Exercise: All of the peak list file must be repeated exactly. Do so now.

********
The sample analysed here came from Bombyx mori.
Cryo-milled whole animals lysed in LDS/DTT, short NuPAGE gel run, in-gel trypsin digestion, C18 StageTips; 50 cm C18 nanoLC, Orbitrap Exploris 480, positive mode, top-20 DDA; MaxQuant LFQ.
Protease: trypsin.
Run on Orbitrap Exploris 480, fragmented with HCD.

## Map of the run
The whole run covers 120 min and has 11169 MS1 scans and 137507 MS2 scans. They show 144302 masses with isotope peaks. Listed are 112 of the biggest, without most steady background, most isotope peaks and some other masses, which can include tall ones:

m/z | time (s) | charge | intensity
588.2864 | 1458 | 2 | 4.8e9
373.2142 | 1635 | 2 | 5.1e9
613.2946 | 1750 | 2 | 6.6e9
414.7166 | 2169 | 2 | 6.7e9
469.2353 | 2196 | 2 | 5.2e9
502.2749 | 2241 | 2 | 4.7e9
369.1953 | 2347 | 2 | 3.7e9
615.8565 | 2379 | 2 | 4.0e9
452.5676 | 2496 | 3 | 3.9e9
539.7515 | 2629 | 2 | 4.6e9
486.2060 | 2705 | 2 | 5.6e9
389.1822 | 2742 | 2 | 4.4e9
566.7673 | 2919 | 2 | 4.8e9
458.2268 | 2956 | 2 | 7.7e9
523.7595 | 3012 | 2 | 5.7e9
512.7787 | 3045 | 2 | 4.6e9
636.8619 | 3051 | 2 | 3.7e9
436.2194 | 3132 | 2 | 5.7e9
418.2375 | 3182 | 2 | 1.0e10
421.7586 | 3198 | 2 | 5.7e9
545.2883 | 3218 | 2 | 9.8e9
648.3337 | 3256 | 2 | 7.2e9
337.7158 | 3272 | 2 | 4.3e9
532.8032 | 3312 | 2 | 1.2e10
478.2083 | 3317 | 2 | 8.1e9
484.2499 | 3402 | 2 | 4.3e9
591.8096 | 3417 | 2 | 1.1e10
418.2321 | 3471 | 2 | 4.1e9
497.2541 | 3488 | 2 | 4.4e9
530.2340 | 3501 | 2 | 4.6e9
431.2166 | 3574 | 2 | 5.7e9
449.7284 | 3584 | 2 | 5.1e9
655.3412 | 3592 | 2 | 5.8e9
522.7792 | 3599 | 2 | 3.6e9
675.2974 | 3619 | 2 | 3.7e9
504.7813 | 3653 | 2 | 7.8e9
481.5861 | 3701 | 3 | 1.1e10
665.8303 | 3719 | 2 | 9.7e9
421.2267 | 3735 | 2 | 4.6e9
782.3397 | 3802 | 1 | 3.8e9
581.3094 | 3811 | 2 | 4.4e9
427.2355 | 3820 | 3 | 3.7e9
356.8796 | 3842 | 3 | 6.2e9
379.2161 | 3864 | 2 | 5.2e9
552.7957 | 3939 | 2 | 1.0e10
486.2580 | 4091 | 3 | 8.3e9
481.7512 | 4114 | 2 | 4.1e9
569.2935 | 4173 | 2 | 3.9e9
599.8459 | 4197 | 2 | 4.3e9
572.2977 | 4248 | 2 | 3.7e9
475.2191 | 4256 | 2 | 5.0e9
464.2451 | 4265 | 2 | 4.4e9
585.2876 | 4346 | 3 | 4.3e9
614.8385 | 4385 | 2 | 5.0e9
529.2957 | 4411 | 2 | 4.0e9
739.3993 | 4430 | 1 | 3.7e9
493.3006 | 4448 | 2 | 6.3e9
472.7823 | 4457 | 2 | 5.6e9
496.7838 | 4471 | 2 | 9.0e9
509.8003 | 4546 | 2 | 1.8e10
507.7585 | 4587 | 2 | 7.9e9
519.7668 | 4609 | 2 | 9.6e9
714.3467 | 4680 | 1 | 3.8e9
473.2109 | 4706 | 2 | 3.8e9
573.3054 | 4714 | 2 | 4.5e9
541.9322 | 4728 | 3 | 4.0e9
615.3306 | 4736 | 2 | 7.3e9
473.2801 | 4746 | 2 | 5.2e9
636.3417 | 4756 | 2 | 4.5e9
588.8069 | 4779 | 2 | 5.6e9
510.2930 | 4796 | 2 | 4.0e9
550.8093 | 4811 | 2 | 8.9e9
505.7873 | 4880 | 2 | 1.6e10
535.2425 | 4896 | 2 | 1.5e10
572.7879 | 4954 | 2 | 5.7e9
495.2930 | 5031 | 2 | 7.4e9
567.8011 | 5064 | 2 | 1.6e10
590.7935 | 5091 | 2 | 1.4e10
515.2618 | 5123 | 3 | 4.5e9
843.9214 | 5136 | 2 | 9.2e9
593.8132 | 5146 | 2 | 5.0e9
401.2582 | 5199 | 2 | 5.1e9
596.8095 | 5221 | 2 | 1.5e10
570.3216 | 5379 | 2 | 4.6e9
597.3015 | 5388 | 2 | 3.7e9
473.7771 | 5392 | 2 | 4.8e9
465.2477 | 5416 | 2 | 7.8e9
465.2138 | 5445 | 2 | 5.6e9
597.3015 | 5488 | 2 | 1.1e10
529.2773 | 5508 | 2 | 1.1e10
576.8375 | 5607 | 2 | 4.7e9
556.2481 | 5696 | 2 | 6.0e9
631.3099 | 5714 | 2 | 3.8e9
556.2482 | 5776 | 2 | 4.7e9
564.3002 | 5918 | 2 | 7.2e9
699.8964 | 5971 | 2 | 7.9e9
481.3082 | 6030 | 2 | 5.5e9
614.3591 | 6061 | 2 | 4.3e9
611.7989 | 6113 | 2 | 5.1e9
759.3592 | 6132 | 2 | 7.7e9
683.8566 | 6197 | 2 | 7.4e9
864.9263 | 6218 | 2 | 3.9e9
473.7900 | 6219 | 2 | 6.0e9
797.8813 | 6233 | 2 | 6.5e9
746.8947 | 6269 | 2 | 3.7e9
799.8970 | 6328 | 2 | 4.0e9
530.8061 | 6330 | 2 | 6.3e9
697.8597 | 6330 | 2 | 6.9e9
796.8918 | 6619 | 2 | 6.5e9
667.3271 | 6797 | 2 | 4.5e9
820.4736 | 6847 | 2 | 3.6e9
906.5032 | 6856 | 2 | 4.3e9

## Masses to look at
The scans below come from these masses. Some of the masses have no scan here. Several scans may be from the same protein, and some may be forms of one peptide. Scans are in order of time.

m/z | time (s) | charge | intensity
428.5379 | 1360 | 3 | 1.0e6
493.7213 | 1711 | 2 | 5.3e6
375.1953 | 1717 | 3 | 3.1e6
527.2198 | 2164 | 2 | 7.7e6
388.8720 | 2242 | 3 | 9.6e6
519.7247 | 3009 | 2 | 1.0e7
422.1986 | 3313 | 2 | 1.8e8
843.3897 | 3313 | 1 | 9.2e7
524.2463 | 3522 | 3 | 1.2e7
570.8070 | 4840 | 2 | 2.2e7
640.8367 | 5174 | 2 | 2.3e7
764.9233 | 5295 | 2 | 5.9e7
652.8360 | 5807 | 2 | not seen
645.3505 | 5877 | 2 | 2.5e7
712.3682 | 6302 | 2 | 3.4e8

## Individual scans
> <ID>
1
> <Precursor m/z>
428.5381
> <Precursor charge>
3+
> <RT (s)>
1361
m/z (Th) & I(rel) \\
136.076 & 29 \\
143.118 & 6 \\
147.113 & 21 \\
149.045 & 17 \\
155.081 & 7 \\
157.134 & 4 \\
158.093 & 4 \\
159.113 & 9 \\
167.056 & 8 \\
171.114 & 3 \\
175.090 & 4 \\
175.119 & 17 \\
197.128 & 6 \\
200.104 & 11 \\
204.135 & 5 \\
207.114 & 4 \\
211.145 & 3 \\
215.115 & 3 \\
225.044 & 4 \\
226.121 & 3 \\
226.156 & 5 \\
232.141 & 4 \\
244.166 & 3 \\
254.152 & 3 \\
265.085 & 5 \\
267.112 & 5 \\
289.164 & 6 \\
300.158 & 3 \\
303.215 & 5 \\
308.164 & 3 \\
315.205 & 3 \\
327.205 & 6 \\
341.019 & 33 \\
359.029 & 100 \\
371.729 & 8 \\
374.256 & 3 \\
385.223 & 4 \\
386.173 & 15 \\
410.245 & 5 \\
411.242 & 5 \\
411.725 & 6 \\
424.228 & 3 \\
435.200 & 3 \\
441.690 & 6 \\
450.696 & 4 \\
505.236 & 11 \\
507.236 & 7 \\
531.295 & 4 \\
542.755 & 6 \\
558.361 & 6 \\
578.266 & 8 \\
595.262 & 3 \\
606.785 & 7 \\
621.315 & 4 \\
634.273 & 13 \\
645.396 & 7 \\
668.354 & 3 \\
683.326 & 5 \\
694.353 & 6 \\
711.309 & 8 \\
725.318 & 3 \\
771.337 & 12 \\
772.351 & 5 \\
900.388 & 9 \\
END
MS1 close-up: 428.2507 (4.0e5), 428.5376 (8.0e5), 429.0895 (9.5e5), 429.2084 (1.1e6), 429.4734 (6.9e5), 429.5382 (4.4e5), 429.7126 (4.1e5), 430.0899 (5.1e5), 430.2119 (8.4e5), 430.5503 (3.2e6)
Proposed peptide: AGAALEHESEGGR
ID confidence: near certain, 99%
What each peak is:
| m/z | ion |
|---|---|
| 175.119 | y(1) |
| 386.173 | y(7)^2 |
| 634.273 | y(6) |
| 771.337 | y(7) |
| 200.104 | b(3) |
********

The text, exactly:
The sample analysed here came from Bombyx mori.
Cryo-milled whole animals lysed in LDS/DTT, short NuPAGE gel run, in-gel trypsin digestion, C18 StageTips; 50 cm C18 nanoLC, Orbitrap Exploris 480, positive mode, top-20 DDA; MaxQuant LFQ.
Protease: trypsin.
Run on Orbitrap Exploris 480, fragmented with HCD.

## Map of the run
The whole run covers 120 min and has 11169 MS1 scans and 137507 MS2 scans. They show 144302 masses with isotope peaks. Listed are 112 of the biggest, without most steady background, most isotope peaks and some other masses, which can include tall ones:

m/z | time (s) | charge | intensity
588.2864 | 1458 | 2 | 4.8e9
373.2142 | 1635 | 2 | 5.1e9
613.2946 | 1750 | 2 | 6.6e9
414.7166 | 2169 | 2 | 6.7e9
469.2353 | 2196 | 2 | 5.2e9
502.2749 | 2241 | 2 | 4.7e9
369.1953 | 2347 | 2 | 3.7e9
615.8565 | 2379 | 2 | 4.0e9
452.5676 | 2496 | 3 | 3.9e9
539.7515 | 2629 | 2 | 4.6e9
486.2060 | 2705 | 2 | 5.6e9
389.1822 | 2742 | 2 | 4.4e9
566.7673 | 2919 | 2 | 4.8e9
458.2268 | 2956 | 2 | 7.7e9
523.7595 | 3012 | 2 | 5.7e9
512.7787 | 3045 | 2 | 4.6e9
636.8619 | 3051 | 2 | 3.7e9
436.2194 | 3132 | 2 | 5.7e9
418.2375 | 3182 | 2 | 1.0e10
421.7586 | 3198 | 2 | 5.7e9
545.2883 | 3218 | 2 | 9.8e9
648.3337 | 3256 | 2 | 7.2e9
337.7158 | 3272 | 2 | 4.3e9
532.8032 | 3312 | 2 | 1.2e10
478.2083 | 3317 | 2 | 8.1e9
484.2499 | 3402 | 2 | 4.3e9
591.8096 | 3417 | 2 | 1.1e10
418.2321 | 3471 | 2 | 4.1e9
497.2541 | 3488 | 2 | 4.4e9
530.2340 | 3501 | 2 | 4.6e9
431.2166 | 3574 | 2 | 5.7e9
449.7284 | 3584 | 2 | 5.1e9
655.3412 | 3592 | 2 | 5.8e9
522.7792 | 3599 | 2 | 3.6e9
675.2974 | 3619 | 2 | 3.7e9
504.7813 | 3653 | 2 | 7.8e9
481.5861 | 3701 | 3 | 1.1e10
665.8303 | 3719 | 2 | 9.7e9
421.2267 | 3735 | 2 | 4.6e9
782.3397 | 3802 | 1 | 3.8e9
581.3094 | 3811 | 2 | 4.4e9
427.2355 | 3820 | 3 | 3.7e9
356.8796 | 3842 | 3 | 6.2e9
379.2161 | 3864 | 2 | 5.2e9
552.7957 | 3939 | 2 | 1.0e10
486.2580 | 4091 | 3 | 8.3e9
481.7512 | 4114 | 2 | 4.1e9
569.2935 | 4173 | 2 | 3.9e9
599.8459 | 4197 | 2 | 4.3e9
572.2977 | 4248 | 2 | 3.7e9
475.2191 | 4256 | 2 | 5.0e9
464.2451 | 4265 | 2 | 4.4e9
585.2876 | 4346 | 3 | 4.3e9
614.8385 | 4385 | 2 | 5.0e9
529.2957 | 4411 | 2 | 4.0e9
739.3993 | 4430 | 1 | 3.7e9
493.3006 | 4448 | 2 | 6.3e9
472.7823 | 4457 | 2 | 5.6e9
496.7838 | 4471 | 2 | 9.0e9
509.8003 | 4546 | 2 | 1.8e10
507.7585 | 4587 | 2 | 7.9e9
519.7668 | 4609 | 2 | 9.6e9
714.3467 | 4680 | 1 | 3.8e9
473.2109 | 4706 | 2 | 3.8e9
573.3054 | 4714 | 2 | 4.5e9
541.9322 | 4728 | 3 | 4.0e9
615.3306 | 4736 | 2 | 7.3e9
473.2801 | 4746 | 2 | 5.2e9
636.3417 | 4756 | 2 | 4.5e9
588.8069 | 4779 | 2 | 5.6e9
510.2930 | 4796 | 2 | 4.0e9
550.8093 | 4811 | 2 | 8.9e9
505.7873 | 4880 | 2 | 1.6e10
535.2425 | 4896 | 2 | 1.5e10
572.7879 | 4954 | 2 | 5.7e9
495.2930 | 5031 | 2 | 7.4e9
567.8011 | 5064 | 2 | 1.6e10
590.7935 | 5091 | 2 | 1.4e10
515.2618 | 5123 | 3 | 4.5e9
843.9214 | 5136 | 2 | 9.2e9
593.8132 | 5146 | 2 | 5.0e9
401.2582 | 5199 | 2 | 5.1e9
596.8095 | 5221 | 2 | 1.5e10
570.3216 | 5379 | 2 | 4.6e9
597.3015 | 5388 | 2 | 3.7e9
473.7771 | 5392 | 2 | 4.8e9
465.2477 | 5416 | 2 | 7.8e9
465.2138 | 5445 | 2 | 5.6e9
597.3015 | 5488 | 2 | 1.1e10
529.2773 | 5508 | 2 | 1.1e10
576.8375 | 5607 | 2 | 4.7e9
556.2481 | 5696 | 2 | 6.0e9
631.3099 | 5714 | 2 | 3.8e9
556.2482 | 5776 | 2 | 4.7e9
564.3002 | 5918 | 2 | 7.2e9
699.8964 | 5971 | 2 | 7.9e9
481.3082 | 6030 | 2 | 5.5e9
614.3591 | 6061 | 2 | 4.3e9
611.7989 | 6113 | 2 | 5.1e9
759.3592 | 6132 | 2 | 7.7e9
683.8566 | 6197 | 2 | 7.4e9
864.9263 | 6218 | 2 | 3.9e9
473.7900 | 6219 | 2 | 6.0e9
797.8813 | 6233 | 2 | 6.5e9
746.8947 | 6269 | 2 | 3.7e9
799.8970 | 6328 | 2 | 4.0e9
530.8061 | 6330 | 2 | 6.3e9
697.8597 | 6330 | 2 | 6.9e9
796.8918 | 6619 | 2 | 6.5e9
667.3271 | 6797 | 2 | 4.5e9
820.4736 | 6847 | 2 | 3.6e9
906.5032 | 6856 | 2 | 4.3e9

## Masses to look at
The scans below come from these masses. Some of the masses have no scan here. Several scans may be from the same protein, and some may be forms of one peptide. Scans are in order of time.

m/z | time (s) | charge | intensity
428.5379 | 1360 | 3 | 1.0e6
493.7213 | 1711 | 2 | 5.3e6
375.1953 | 1717 | 3 | 3.1e6
527.2198 | 2164 | 2 | 7.7e6
388.8720 | 2242 | 3 | 9.6e6
519.7247 | 3009 | 2 | 1.0e7
422.1986 | 3313 | 2 | 1.8e8
843.3897 | 3313 | 1 | 9.2e7
524.2463 | 3522 | 3 | 1.2e7
570.8070 | 4840 | 2 | 2.2e7
640.8367 | 5174 | 2 | 2.3e7
764.9233 | 5295 | 2 | 5.9e7
652.8360 | 5807 | 2 | not seen
645.3505 | 5877 | 2 | 2.5e7
712.3682 | 6302 | 2 | 3.4e8

## Individual scans
> <ID>
1
> <Precursor m/z>
428.5381
> <Precursor charge>
3+
> <RT (s)>
1361
m/z (Th) & I(rel) \\
136.076 & 29 \\
143.118 & 6 \\
147.113 & 21 \\
149.045 & 17 \\
155.081 & 7 \\
157.134 & 4 \\
158.093 & 4 \\
159.113 & 9 \\
167.056 & 8 \\
171.114 & 3 \\
175.090 & 4 \\
175.119 & 17 \\
197.128 & 6 \\
200.104 & 11 \\
204.135 & 5 \\
207.114 & 4 \\
211.145 & 3 \\
215.115 & 3 \\
225.044 & 4 \\
226.121 & 3 \\
226.156 & 5 \\
232.141 & 4 \\
244.166 & 3 \\
254.152 & 3 \\
265.085 & 5 \\
267.112 & 5 \\
289.164 & 6 \\
300.158 & 3 \\
303.215 & 5 \\
308.164 & 3 \\
315.205 & 3 \\
327.205 & 6 \\
341.019 & 33 \\
359.029 & 100 \\
371.729 & 8 \\
374.256 & 3 \\
385.223 & 4 \\
386.173 & 15 \\
410.245 & 5 \\
411.242 & 5 \\
411.725 & 6 \\
424.228 & 3 \\
435.200 & 3 \\
441.690 & 6 \\
450.696 & 4 \\
505.236 & 11 \\
507.236 & 7 \\
531.295 & 4 \\
542.755 & 6 \\
558.361 & 6 \\
578.266 & 8 \\
595.262 & 3 \\
606.785 & 7 \\
621.315 & 4 \\
634.273 & 13 \\
645.396 & 7 \\
668.354 & 3 \\
683.326 & 5 \\
694.353 & 6 \\
711.309 & 8 \\
725.318 & 3 \\
771.337 & 12 \\
772.351 & 5 \\
900.388 & 9 \\
END
MS1 close-up: 428.2507 (4.0e5), 428.5376 (8.0e5), 429.0895 (9.5e5), 429.2084 (1.1e6), 429.4734 (6.9e5), 429.5382 (4.4e5), 429.7126 (4.1e5), 430.0899 (5.1e5), 430.2119 (8.4e5), 430.5503 (3.2e6)
Proposed peptide: AGAALEHESEGGR
ID confidence: near certain, 99%
What each peak is:
| m/z | ion |
|---|---|
| 175.119 | y(1) |
| 386.173 | y(7)^2 |
| 634.273 | y(6) |
| 771.337 | y(7) |
| 200.104 | b(3) |